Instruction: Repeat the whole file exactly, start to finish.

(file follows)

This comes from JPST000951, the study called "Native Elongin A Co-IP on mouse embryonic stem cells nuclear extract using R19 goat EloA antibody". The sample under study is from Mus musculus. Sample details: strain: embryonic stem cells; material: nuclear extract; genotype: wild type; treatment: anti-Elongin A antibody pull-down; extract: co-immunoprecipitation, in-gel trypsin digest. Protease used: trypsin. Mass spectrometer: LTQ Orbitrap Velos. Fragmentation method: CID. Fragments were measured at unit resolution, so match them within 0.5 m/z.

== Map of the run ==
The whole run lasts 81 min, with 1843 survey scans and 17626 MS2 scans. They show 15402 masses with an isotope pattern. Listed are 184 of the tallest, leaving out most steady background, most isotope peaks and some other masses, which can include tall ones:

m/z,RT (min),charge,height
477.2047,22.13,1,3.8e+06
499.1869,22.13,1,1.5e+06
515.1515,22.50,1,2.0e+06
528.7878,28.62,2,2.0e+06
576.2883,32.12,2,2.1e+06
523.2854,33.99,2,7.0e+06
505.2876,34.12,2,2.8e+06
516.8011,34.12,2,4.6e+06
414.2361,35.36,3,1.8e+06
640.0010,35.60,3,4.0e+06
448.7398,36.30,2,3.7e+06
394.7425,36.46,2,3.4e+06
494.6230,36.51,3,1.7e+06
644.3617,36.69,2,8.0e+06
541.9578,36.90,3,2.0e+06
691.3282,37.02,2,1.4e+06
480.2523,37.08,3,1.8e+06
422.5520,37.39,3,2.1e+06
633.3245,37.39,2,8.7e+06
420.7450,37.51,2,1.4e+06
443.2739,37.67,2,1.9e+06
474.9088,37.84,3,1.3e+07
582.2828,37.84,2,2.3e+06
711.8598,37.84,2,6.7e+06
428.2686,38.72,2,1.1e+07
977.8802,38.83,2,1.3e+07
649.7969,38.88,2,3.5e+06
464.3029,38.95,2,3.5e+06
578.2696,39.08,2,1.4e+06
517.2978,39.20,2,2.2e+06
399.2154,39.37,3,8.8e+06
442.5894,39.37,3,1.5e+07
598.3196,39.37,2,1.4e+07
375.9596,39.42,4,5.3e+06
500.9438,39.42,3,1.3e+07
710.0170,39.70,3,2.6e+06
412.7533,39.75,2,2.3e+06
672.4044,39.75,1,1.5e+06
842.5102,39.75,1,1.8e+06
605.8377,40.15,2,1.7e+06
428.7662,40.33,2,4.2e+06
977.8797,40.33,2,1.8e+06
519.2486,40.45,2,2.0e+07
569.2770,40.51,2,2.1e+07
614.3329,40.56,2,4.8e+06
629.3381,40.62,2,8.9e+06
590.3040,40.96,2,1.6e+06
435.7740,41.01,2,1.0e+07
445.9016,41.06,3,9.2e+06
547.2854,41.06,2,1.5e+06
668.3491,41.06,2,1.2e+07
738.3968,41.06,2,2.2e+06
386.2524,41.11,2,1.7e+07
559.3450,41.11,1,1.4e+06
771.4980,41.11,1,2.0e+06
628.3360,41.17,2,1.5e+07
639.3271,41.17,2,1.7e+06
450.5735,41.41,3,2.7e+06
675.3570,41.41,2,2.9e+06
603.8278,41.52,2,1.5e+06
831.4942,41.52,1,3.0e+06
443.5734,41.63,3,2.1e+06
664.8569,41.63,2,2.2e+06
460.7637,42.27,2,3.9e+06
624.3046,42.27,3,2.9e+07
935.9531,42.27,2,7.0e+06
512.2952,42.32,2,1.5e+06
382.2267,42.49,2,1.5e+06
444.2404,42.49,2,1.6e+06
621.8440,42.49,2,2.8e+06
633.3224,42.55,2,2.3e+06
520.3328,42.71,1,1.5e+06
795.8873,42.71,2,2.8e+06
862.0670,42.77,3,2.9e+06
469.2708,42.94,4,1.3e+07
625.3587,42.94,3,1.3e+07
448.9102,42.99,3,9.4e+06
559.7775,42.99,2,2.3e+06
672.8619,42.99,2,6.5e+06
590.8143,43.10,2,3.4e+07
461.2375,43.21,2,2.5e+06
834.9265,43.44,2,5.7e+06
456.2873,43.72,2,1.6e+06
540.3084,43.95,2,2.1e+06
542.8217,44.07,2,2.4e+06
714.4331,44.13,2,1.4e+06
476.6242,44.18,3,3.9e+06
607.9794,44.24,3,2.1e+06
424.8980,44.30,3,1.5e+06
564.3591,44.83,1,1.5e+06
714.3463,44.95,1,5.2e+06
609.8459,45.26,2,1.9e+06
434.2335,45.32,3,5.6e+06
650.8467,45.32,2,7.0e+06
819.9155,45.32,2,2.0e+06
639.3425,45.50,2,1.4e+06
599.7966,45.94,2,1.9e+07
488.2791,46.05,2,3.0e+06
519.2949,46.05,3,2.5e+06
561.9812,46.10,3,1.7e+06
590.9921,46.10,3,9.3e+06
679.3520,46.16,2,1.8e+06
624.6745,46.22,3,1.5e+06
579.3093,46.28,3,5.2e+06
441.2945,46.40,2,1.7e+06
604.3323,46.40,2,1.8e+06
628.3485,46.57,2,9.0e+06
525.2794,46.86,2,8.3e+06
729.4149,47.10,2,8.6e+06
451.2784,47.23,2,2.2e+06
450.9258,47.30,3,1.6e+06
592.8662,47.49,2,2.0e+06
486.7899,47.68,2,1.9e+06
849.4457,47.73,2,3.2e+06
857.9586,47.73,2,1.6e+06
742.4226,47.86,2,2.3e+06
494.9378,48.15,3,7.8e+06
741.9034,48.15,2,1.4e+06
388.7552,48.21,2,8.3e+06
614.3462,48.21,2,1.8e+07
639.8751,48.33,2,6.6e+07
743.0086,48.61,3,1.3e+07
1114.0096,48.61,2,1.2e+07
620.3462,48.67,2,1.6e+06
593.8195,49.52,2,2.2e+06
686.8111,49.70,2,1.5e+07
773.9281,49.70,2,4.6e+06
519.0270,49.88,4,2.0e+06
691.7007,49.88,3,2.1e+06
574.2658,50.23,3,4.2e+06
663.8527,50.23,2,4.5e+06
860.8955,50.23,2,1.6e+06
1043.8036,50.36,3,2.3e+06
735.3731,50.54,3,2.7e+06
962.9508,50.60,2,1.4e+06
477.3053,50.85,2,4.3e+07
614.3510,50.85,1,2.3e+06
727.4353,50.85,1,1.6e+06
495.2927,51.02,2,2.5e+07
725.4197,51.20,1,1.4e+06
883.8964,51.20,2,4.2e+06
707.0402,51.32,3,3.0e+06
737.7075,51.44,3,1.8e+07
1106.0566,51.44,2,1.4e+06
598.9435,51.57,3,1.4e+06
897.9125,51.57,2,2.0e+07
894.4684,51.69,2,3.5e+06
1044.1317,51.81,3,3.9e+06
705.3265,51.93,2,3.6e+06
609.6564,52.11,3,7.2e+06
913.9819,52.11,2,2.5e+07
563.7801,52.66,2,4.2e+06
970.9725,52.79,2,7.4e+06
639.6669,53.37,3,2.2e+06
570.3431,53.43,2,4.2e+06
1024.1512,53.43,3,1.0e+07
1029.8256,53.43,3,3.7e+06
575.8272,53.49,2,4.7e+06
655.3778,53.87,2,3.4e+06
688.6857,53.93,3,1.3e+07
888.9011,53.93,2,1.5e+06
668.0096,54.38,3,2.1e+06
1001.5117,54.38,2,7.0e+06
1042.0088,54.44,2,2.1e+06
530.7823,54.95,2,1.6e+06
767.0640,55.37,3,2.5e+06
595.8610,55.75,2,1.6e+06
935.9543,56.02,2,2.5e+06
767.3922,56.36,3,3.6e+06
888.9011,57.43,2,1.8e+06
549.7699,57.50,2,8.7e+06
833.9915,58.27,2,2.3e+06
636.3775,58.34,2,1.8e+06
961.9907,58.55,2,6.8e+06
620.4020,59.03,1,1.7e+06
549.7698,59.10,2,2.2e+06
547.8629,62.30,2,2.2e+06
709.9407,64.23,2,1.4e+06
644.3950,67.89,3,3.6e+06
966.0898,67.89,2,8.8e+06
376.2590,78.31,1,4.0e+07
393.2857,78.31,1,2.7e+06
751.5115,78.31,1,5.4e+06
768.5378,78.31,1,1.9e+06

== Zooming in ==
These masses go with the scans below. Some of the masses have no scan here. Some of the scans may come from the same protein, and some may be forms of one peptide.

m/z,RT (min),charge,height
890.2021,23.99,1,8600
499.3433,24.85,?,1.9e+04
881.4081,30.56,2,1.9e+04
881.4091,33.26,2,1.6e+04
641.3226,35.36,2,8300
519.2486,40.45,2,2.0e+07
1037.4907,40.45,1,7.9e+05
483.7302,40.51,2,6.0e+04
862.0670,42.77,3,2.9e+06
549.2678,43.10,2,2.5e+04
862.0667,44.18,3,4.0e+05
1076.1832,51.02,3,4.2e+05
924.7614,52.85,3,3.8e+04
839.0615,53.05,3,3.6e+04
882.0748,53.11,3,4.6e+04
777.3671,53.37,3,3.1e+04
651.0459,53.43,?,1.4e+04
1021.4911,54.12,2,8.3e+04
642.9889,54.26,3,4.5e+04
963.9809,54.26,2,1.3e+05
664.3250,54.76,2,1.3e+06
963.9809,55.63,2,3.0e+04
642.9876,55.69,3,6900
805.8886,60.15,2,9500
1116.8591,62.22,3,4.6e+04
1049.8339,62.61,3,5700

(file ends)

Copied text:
This comes from JPST000951, the study called "Native Elongin A Co-IP on mouse embryonic stem cells nuclear extract using R19 goat EloA antibody". The sample under study is from Mus musculus. Sample details: strain: embryonic stem cells; material: nuclear extract; genotype: wild type; treatment: anti-Elongin A antibody pull-down; extract: co-immunoprecipitation, in-gel trypsin digest. Protease used: trypsin. Mass spectrometer: LTQ Orbitrap Velos. Fragmentation method: CID. Fragments were measured at unit resolution, so match them within 0.5 m/z.

== Map of the run ==
The whole run lasts 81 min, with 1843 survey scans and 17626 MS2 scans. They show 15402 masses with an isotope pattern. Listed are 184 of the tallest, leaving out most steady background, most isotope peaks and some other masses, which can include tall ones:

m/z,RT (min),charge,height
477.2047,22.13,1,3.8e+06
499.1869,22.13,1,1.5e+06
515.1515,22.50,1,2.0e+06
528.7878,28.62,2,2.0e+06
576.2883,32.12,2,2.1e+06
523.2854,33.99,2,7.0e+06
505.2876,34.12,2,2.8e+06
516.8011,34.12,2,4.6e+06
414.2361,35.36,3,1.8e+06
640.0010,35.60,3,4.0e+06
448.7398,36.30,2,3.7e+06
394.7425,36.46,2,3.4e+06
494.6230,36.51,3,1.7e+06
644.3617,36.69,2,8.0e+06
541.9578,36.90,3,2.0e+06
691.3282,37.02,2,1.4e+06
480.2523,37.08,3,1.8e+06
422.5520,37.39,3,2.1e+06
633.3245,37.39,2,8.7e+06
420.7450,37.51,2,1.4e+06
443.2739,37.67,2,1.9e+06
474.9088,37.84,3,1.3e+07
582.2828,37.84,2,2.3e+06
711.8598,37.84,2,6.7e+06
428.2686,38.72,2,1.1e+07
977.8802,38.83,2,1.3e+07
649.7969,38.88,2,3.5e+06
464.3029,38.95,2,3.5e+06
578.2696,39.08,2,1.4e+06
517.2978,39.20,2,2.2e+06
399.2154,39.37,3,8.8e+06
442.5894,39.37,3,1.5e+07
598.3196,39.37,2,1.4e+07
375.9596,39.42,4,5.3e+06
500.9438,39.42,3,1.3e+07
710.0170,39.70,3,2.6e+06
412.7533,39.75,2,2.3e+06
672.4044,39.75,1,1.5e+06
842.5102,39.75,1,1.8e+06
605.8377,40.15,2,1.7e+06
428.7662,40.33,2,4.2e+06
977.8797,40.33,2,1.8e+06
519.2486,40.45,2,2.0e+07
569.2770,40.51,2,2.1e+07
614.3329,40.56,2,4.8e+06
629.3381,40.62,2,8.9e+06
590.3040,40.96,2,1.6e+06
435.7740,41.01,2,1.0e+07
445.9016,41.06,3,9.2e+06
547.2854,41.06,2,1.5e+06
668.3491,41.06,2,1.2e+07
738.3968,41.06,2,2.2e+06
386.2524,41.11,2,1.7e+07
559.3450,41.11,1,1.4e+06
771.4980,41.11,1,2.0e+06
628.3360,41.17,2,1.5e+07
639.3271,41.17,2,1.7e+06
450.5735,41.41,3,2.7e+06
675.3570,41.41,2,2.9e+06
603.8278,41.52,2,1.5e+06
831.4942,41.52,1,3.0e+06
443.5734,41.63,3,2.1e+06
664.8569,41.63,2,2.2e+06
460.7637,42.27,2,3.9e+06
624.3046,42.27,3,2.9e+07
935.9531,42.27,2,7.0e+06
512.2952,42.32,2,1.5e+06
382.2267,42.49,2,1.5e+06
444.2404,42.49,2,1.6e+06
621.8440,42.49,2,2.8e+06
633.3224,42.55,2,2.3e+06
520.3328,42.71,1,1.5e+06
795.8873,42.71,2,2.8e+06
862.0670,42.77,3,2.9e+06
469.2708,42.94,4,1.3e+07
625.3587,42.94,3,1.3e+07
448.9102,42.99,3,9.4e+06
559.7775,42.99,2,2.3e+06
672.8619,42.99,2,6.5e+06
590.8143,43.10,2,3.4e+07
461.2375,43.21,2,2.5e+06
834.9265,43.44,2,5.7e+06
456.2873,43.72,2,1.6e+06
540.3084,43.95,2,2.1e+06
542.8217,44.07,2,2.4e+06
714.4331,44.13,2,1.4e+06
476.6242,44.18,3,3.9e+06
607.9794,44.24,3,2.1e+06
424.8980,44.30,3,1.5e+06
564.3591,44.83,1,1.5e+06
714.3463,44.95,1,5.2e+06
609.8459,45.26,2,1.9e+06
434.2335,45.32,3,5.6e+06
650.8467,45.32,2,7.0e+06
819.9155,45.32,2,2.0e+06
639.3425,45.50,2,1.4e+06
599.7966,45.94,2,1.9e+07
488.2791,46.05,2,3.0e+06
519.2949,46.05,3,2.5e+06
561.9812,46.10,3,1.7e+06
590.9921,46.10,3,9.3e+06
679.3520,46.16,2,1.8e+06
624.6745,46.22,3,1.5e+06
579.3093,46.28,3,5.2e+06
441.2945,46.40,2,1.7e+06
604.3323,46.40,2,1.8e+06
628.3485,46.57,2,9.0e+06
525.2794,46.86,2,8.3e+06
729.4149,47.10,2,8.6e+06
451.2784,47.23,2,2.2e+06
450.9258,47.30,3,1.6e+06
592.8662,47.49,2,2.0e+06
486.7899,47.68,2,1.9e+06
849.4457,47.73,2,3.2e+06
857.9586,47.73,2,1.6e+06
742.4226,47.86,2,2.3e+06
494.9378,48.15,3,7.8e+06
741.9034,48.15,2,1.4e+06
388.7552,48.21,2,8.3e+06
614.3462,48.21,2,1.8e+07
639.8751,48.33,2,6.6e+07
743.0086,48.61,3,1.3e+07
1114.0096,48.61,2,1.2e+07
620.3462,48.67,2,1.6e+06
593.8195,49.52,2,2.2e+06
686.8111,49.70,2,1.5e+07
773.9281,49.70,2,4.6e+06
519.0270,49.88,4,2.0e+06
691.7007,49.88,3,2.1e+06
574.2658,50.23,3,4.2e+06
663.8527,50.23,2,4.5e+06
860.8955,50.23,2,1.6e+06
1043.8036,50.36,3,2.3e+06
735.3731,50.54,3,2.7e+06
962.9508,50.60,2,1.4e+06
477.3053,50.85,2,4.3e+07
614.3510,50.85,1,2.3e+06
727.4353,50.85,1,1.6e+06
495.2927,51.02,2,2.5e+07
725.4197,51.20,1,1.4e+06
883.8964,51.20,2,4.2e+06
707.0402,51.32,3,3.0e+06
737.7075,51.44,3,1.8e+07
1106.0566,51.44,2,1.4e+06
598.9435,51.57,3,1.4e+06
897.9125,51.57,2,2.0e+07
894.4684,51.69,2,3.5e+06
1044.1317,51.81,3,3.9e+06
705.3265,51.93,2,3.6e+06
609.6564,52.11,3,7.2e+06
913.9819,52.11,2,2.5e+07
563.7801,52.66,2,4.2e+06
970.9725,52.79,2,7.4e+06
639.6669,53.37,3,2.2e+06
570.3431,53.43,2,4.2e+06
1024.1512,53.43,3,1.0e+07
1029.8256,53.43,3,3.7e+06
575.8272,53.49,2,4.7e+06
655.3778,53.87,2,3.4e+06
688.6857,53.93,3,1.3e+07
888.9011,53.93,2,1.5e+06
668.0096,54.38,3,2.1e+06
1001.5117,54.38,2,7.0e+06
1042.0088,54.44,2,2.1e+06
530.7823,54.95,2,1.6e+06
767.0640,55.37,3,2.5e+06
595.8610,55.75,2,1.6e+06
935.9543,56.02,2,2.5e+06
767.3922,56.36,3,3.6e+06
888.9011,57.43,2,1.8e+06
549.7699,57.50,2,8.7e+06
833.9915,58.27,2,2.3e+06
636.3775,58.34,2,1.8e+06
961.9907,58.55,2,6.8e+06
620.4020,59.03,1,1.7e+06
549.7698,59.10,2,2.2e+06
547.8629,62.30,2,2.2e+06
709.9407,64.23,2,1.4e+06
644.3950,67.89,3,3.6e+06
966.0898,67.89,2,8.8e+06
376.2590,78.31,1,4.0e+07
393.2857,78.31,1,2.7e+06
751.5115,78.31,1,5.4e+06
768.5378,78.31,1,1.9e+06

== Zooming in ==
These masses go with the scans below. Some of the masses have no scan here. Some of the scans may come from the same protein, and some may be forms of one peptide.

m/z,RT (min),charge,height
890.2021,23.99,1,8600
499.3433,24.85,?,1.9e+04
881.4081,30.56,2,1.9e+04
881.4091,33.26,2,1.6e+04
641.3226,35.36,2,8300
519.2486,40.45,2,2.0e+07
1037.4907,40.45,1,7.9e+05
483.7302,40.51,2,6.0e+04
862.0670,42.77,3,2.9e+06
549.2678,43.10,2,2.5e+04
862.0667,44.18,3,4.0e+05
1076.1832,51.02,3,4.2e+05
924.7614,52.85,3,3.8e+04
839.0615,53.05,3,3.6e+04
882.0748,53.11,3,4.6e+04
777.3671,53.37,3,3.1e+04
651.0459,53.43,?,1.4e+04
1021.4911,54.12,2,8.3e+04
642.9889,54.26,3,4.5e+04
963.9809,54.26,2,1.3e+05
664.3250,54.76,2,1.3e+06
963.9809,55.63,2,3.0e+04
642.9876,55.69,3,6900
805.8886,60.15,2,9500
1116.8591,62.22,3,4.6e+04
1049.8339,62.61,3,5700